THE 2002 Metro Manila Film Festival claimed it had a better batch of entries than in the recent years. The genres ranged from fantasy to comedy, action and drama.

Seven films were initially chosen by the screening committee headed by Caloocan City Mayor Rey Malonzo. Dekada ’70 (Chito Roño), Mano Po (Joel Lamangan), Agimat (Anting-anting ni Lolo) (Ogie Salvador), Lapu-lapu (Willian Mayo), Home Alone da Riber (Enrico Quizon), Ang Alamat ng Lawin (Ronaldo Reyes), and Hula Mo…Huli Ko! (Edgardo Vinarao). After a controversial settlement, other two films, Lastikman (Tony Reyes) and Spirit Warriors 2: The Shortcut (Chito Roño), were then added in the filmfest roster.

The topgrosser is “Mano Po”.

Ang Agimat is the adventure of a young boy named Pao (Jolo Revilla) who brings an amulet to a mountain hermit. The hermit tells him to subject himself to three rigid tests to determine his fitness to use the amulet. Passing the tests, Pao becomes a superhero to save the community from an evil mummy (Nancy Castiliogne).

Ang Agimat has undeniably convincing special-effects, especially when Pao fights the mummy inside a buried cathedral. The magic is particularly strong in showing the transformation of Pao to the stronger (Bong Revilla Jr.) and smarter (Goyong) versions also shows remarkable investment in special effects.

However, the shallow script made the film too predictable.

Meanwhile, Dekada ’70 shows the life of the Bartolome family as it struggles to survive martial law. The loving mother, Amanda (Vilma Santos), just wants her family to live a normal and peaceful life. However, things get complicated between her and her husband Julian (Christopher de Leon) as their children go their own ways. Jules (Piolo Pascual), becomes an underground communist, Emmanuel (Marvin Agustin) pursues writing while Isagani (Carlos Agassi) becomes a US Navy man. Jason (Danilo Barrios), who becomes a victim of an apparent summary execution. Benjamin (John Wayne Sace) struggles like a young boy to comprehend everything that is happening around him.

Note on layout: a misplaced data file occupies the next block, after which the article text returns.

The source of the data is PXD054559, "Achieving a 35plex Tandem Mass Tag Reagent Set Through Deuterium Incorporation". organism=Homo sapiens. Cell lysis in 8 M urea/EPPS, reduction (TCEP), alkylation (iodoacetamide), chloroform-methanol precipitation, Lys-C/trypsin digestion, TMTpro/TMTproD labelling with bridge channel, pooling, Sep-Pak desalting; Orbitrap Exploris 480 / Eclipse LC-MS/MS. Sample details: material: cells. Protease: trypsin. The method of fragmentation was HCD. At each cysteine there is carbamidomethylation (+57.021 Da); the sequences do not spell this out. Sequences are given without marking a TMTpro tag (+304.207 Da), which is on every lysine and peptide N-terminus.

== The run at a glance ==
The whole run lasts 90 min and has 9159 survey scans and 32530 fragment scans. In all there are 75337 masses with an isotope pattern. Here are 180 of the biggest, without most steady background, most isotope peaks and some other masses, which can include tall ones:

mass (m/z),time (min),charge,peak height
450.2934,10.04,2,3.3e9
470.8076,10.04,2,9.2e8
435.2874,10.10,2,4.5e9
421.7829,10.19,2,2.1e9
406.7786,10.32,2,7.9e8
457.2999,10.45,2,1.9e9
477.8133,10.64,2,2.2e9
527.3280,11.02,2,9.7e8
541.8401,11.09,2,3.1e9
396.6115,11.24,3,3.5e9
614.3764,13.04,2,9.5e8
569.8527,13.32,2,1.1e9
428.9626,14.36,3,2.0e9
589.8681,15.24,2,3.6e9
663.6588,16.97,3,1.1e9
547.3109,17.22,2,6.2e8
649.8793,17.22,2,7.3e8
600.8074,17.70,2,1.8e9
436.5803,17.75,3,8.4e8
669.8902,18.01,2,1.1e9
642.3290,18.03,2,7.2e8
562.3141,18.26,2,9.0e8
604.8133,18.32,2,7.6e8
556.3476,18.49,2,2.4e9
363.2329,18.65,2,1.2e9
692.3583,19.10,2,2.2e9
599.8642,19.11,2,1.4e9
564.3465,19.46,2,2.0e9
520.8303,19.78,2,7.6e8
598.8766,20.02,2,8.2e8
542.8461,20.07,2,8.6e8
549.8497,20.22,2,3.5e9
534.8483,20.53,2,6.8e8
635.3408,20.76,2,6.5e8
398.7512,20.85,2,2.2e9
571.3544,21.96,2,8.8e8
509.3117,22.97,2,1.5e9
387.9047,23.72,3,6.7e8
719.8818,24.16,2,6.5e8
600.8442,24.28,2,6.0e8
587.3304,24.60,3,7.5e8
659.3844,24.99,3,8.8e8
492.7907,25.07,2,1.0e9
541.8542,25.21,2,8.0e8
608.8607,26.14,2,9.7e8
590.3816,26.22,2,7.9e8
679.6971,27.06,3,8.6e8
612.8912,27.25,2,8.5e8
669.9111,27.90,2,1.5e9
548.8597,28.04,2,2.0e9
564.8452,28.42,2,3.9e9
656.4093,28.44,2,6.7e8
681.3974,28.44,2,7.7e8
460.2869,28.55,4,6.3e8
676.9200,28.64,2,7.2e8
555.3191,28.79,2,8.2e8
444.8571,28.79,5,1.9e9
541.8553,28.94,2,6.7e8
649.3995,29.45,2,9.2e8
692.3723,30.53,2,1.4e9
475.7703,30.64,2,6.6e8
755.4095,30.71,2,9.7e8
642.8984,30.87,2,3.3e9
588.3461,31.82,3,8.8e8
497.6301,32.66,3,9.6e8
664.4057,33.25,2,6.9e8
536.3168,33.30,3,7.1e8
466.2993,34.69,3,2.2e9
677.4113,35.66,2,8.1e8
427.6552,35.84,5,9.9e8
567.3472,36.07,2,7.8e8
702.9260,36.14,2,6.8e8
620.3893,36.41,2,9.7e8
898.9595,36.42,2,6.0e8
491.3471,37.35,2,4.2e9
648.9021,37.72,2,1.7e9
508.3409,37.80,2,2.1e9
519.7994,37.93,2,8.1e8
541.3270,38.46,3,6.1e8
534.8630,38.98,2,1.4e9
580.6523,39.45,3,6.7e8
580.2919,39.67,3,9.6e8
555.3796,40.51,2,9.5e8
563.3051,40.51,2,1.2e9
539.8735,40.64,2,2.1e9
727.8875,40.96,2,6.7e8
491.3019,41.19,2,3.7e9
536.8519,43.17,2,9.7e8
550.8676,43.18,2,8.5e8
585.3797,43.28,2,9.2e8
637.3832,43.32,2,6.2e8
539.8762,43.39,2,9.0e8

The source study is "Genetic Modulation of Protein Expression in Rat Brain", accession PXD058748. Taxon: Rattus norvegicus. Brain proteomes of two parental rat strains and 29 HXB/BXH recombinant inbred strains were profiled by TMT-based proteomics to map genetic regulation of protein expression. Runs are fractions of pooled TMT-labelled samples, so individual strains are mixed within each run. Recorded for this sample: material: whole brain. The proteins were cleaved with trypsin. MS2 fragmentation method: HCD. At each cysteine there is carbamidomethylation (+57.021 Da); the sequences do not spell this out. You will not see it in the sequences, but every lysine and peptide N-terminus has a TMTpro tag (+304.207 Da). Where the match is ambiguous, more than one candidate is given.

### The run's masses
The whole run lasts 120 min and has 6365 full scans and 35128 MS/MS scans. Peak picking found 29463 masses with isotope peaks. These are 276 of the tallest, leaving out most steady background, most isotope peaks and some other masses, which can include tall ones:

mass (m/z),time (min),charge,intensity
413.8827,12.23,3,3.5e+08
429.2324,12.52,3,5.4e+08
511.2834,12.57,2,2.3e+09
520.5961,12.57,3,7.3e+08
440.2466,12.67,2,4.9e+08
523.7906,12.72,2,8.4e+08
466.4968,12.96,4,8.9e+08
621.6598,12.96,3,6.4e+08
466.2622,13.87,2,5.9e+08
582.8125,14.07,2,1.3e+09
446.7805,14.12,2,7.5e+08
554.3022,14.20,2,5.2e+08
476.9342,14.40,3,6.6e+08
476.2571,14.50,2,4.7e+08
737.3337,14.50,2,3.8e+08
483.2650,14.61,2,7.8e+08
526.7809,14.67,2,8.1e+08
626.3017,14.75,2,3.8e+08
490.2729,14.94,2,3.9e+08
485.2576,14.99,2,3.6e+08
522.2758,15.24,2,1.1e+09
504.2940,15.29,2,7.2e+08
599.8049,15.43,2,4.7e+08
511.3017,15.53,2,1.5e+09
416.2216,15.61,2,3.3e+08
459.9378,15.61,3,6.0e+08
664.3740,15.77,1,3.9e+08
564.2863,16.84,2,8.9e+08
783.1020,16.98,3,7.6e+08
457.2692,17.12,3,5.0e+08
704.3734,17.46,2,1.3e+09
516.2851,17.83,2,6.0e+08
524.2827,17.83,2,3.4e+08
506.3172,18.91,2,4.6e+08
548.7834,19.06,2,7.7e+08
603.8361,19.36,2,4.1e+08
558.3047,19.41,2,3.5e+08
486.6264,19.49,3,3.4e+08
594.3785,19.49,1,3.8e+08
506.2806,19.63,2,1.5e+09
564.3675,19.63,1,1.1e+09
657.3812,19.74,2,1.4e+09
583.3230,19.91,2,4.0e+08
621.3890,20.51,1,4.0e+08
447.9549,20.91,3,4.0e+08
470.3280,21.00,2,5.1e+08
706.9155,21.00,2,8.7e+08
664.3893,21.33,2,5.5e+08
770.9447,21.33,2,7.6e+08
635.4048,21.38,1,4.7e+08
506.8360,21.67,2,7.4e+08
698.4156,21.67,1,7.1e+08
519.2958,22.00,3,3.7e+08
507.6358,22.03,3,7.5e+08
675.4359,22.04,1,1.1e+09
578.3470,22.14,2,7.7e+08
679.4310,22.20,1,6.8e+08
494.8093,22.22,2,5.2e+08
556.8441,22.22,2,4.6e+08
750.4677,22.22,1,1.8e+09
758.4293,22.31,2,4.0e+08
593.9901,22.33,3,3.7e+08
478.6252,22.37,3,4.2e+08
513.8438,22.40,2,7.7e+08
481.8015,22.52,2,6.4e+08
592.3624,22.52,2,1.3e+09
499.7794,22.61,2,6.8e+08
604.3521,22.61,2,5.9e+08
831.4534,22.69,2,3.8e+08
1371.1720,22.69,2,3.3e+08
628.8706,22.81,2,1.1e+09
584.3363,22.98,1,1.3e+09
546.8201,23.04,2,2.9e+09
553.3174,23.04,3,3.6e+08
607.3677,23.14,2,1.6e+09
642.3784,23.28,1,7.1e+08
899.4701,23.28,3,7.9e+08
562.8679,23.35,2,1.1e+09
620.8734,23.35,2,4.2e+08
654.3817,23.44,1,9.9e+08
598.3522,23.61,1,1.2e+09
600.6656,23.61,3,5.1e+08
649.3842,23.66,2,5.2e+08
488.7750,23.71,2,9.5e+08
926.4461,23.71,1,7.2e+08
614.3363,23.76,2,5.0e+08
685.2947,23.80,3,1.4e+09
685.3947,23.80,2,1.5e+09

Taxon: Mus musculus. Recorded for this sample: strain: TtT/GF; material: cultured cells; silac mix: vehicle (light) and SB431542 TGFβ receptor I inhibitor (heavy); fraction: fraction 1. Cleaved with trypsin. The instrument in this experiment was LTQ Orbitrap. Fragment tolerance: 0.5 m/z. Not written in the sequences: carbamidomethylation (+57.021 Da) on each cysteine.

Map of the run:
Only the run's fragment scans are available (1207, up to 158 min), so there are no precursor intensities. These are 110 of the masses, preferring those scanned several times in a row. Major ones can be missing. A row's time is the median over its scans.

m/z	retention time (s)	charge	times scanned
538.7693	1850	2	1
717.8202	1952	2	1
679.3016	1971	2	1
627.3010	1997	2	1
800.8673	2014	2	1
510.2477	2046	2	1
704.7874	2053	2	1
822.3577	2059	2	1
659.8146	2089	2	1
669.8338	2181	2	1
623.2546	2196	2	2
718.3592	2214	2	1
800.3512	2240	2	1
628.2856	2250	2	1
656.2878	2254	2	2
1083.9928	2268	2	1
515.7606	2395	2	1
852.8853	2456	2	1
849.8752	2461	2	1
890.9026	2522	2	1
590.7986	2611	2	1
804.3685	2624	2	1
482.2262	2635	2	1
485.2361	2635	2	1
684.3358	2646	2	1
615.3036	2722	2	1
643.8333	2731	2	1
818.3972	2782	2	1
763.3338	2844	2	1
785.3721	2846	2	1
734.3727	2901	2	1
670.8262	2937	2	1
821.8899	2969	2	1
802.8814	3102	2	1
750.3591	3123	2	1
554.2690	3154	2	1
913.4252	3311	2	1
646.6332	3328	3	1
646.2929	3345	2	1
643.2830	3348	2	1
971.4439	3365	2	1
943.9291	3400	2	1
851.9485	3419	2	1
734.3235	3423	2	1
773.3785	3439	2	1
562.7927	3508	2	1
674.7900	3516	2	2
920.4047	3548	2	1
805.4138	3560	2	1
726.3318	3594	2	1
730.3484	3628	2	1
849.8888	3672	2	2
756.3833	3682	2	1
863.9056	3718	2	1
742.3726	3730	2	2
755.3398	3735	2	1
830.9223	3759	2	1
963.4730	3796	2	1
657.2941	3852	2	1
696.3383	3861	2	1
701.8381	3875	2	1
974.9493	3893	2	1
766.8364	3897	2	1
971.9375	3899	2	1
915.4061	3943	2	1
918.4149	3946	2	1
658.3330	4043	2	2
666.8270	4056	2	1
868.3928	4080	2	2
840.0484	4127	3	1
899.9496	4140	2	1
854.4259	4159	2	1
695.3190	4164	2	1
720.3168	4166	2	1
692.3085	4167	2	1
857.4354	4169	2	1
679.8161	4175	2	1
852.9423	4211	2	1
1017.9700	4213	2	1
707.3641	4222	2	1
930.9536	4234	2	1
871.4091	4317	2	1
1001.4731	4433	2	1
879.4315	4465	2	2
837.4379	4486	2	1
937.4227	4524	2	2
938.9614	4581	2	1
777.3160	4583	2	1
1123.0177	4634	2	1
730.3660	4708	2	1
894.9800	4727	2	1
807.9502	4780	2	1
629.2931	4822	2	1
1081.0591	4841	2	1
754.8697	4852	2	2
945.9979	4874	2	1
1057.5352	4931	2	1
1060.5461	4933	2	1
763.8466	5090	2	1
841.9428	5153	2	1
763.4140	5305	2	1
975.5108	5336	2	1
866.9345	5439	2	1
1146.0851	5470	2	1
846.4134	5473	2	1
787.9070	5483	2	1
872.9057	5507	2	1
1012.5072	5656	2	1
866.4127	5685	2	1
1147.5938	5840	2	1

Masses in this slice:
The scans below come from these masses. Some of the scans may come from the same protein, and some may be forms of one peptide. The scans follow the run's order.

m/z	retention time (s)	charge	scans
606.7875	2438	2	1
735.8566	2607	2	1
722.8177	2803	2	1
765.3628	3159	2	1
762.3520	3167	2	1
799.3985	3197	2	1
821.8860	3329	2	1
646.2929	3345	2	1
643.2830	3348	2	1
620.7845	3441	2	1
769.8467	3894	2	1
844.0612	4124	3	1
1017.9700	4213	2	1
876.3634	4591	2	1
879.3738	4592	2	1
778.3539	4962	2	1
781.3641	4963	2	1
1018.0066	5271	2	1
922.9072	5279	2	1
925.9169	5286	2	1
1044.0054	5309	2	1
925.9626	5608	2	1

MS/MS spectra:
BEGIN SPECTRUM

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Dekada ’70 does justice to the novel of Lualhati Bautista. With the excellent script and smooth flow of the story, the audience gets carried away. The direction is remarkable and the ensemble of characters showed chemistry that made each other stand out.

The aura is nostalgic. The clothes, houses, cars, and even the accessories show the mood of the ‘70s.

Lastikma, is another superhero movie that starts with an ordinary young man who gains super powers from a meteorite. Lastikman (Vic Sotto) has the characteristics of a flexible rubber that stretches and shrinks back to shape. Playing the villain Stryker, Lastikman’s nemesis who wants revenge and power, is Jeffrey Quizon, who at the same time plays another role in the movie— nerdy Jepoy who gets bullied around by his schoolmates.

Lastikman is a comic relief from the other films that have dramatic themes.

The MMFF captured the hearts of the moviegoers. Although not all entries were satisfactory, the filmfest promised better movies to come.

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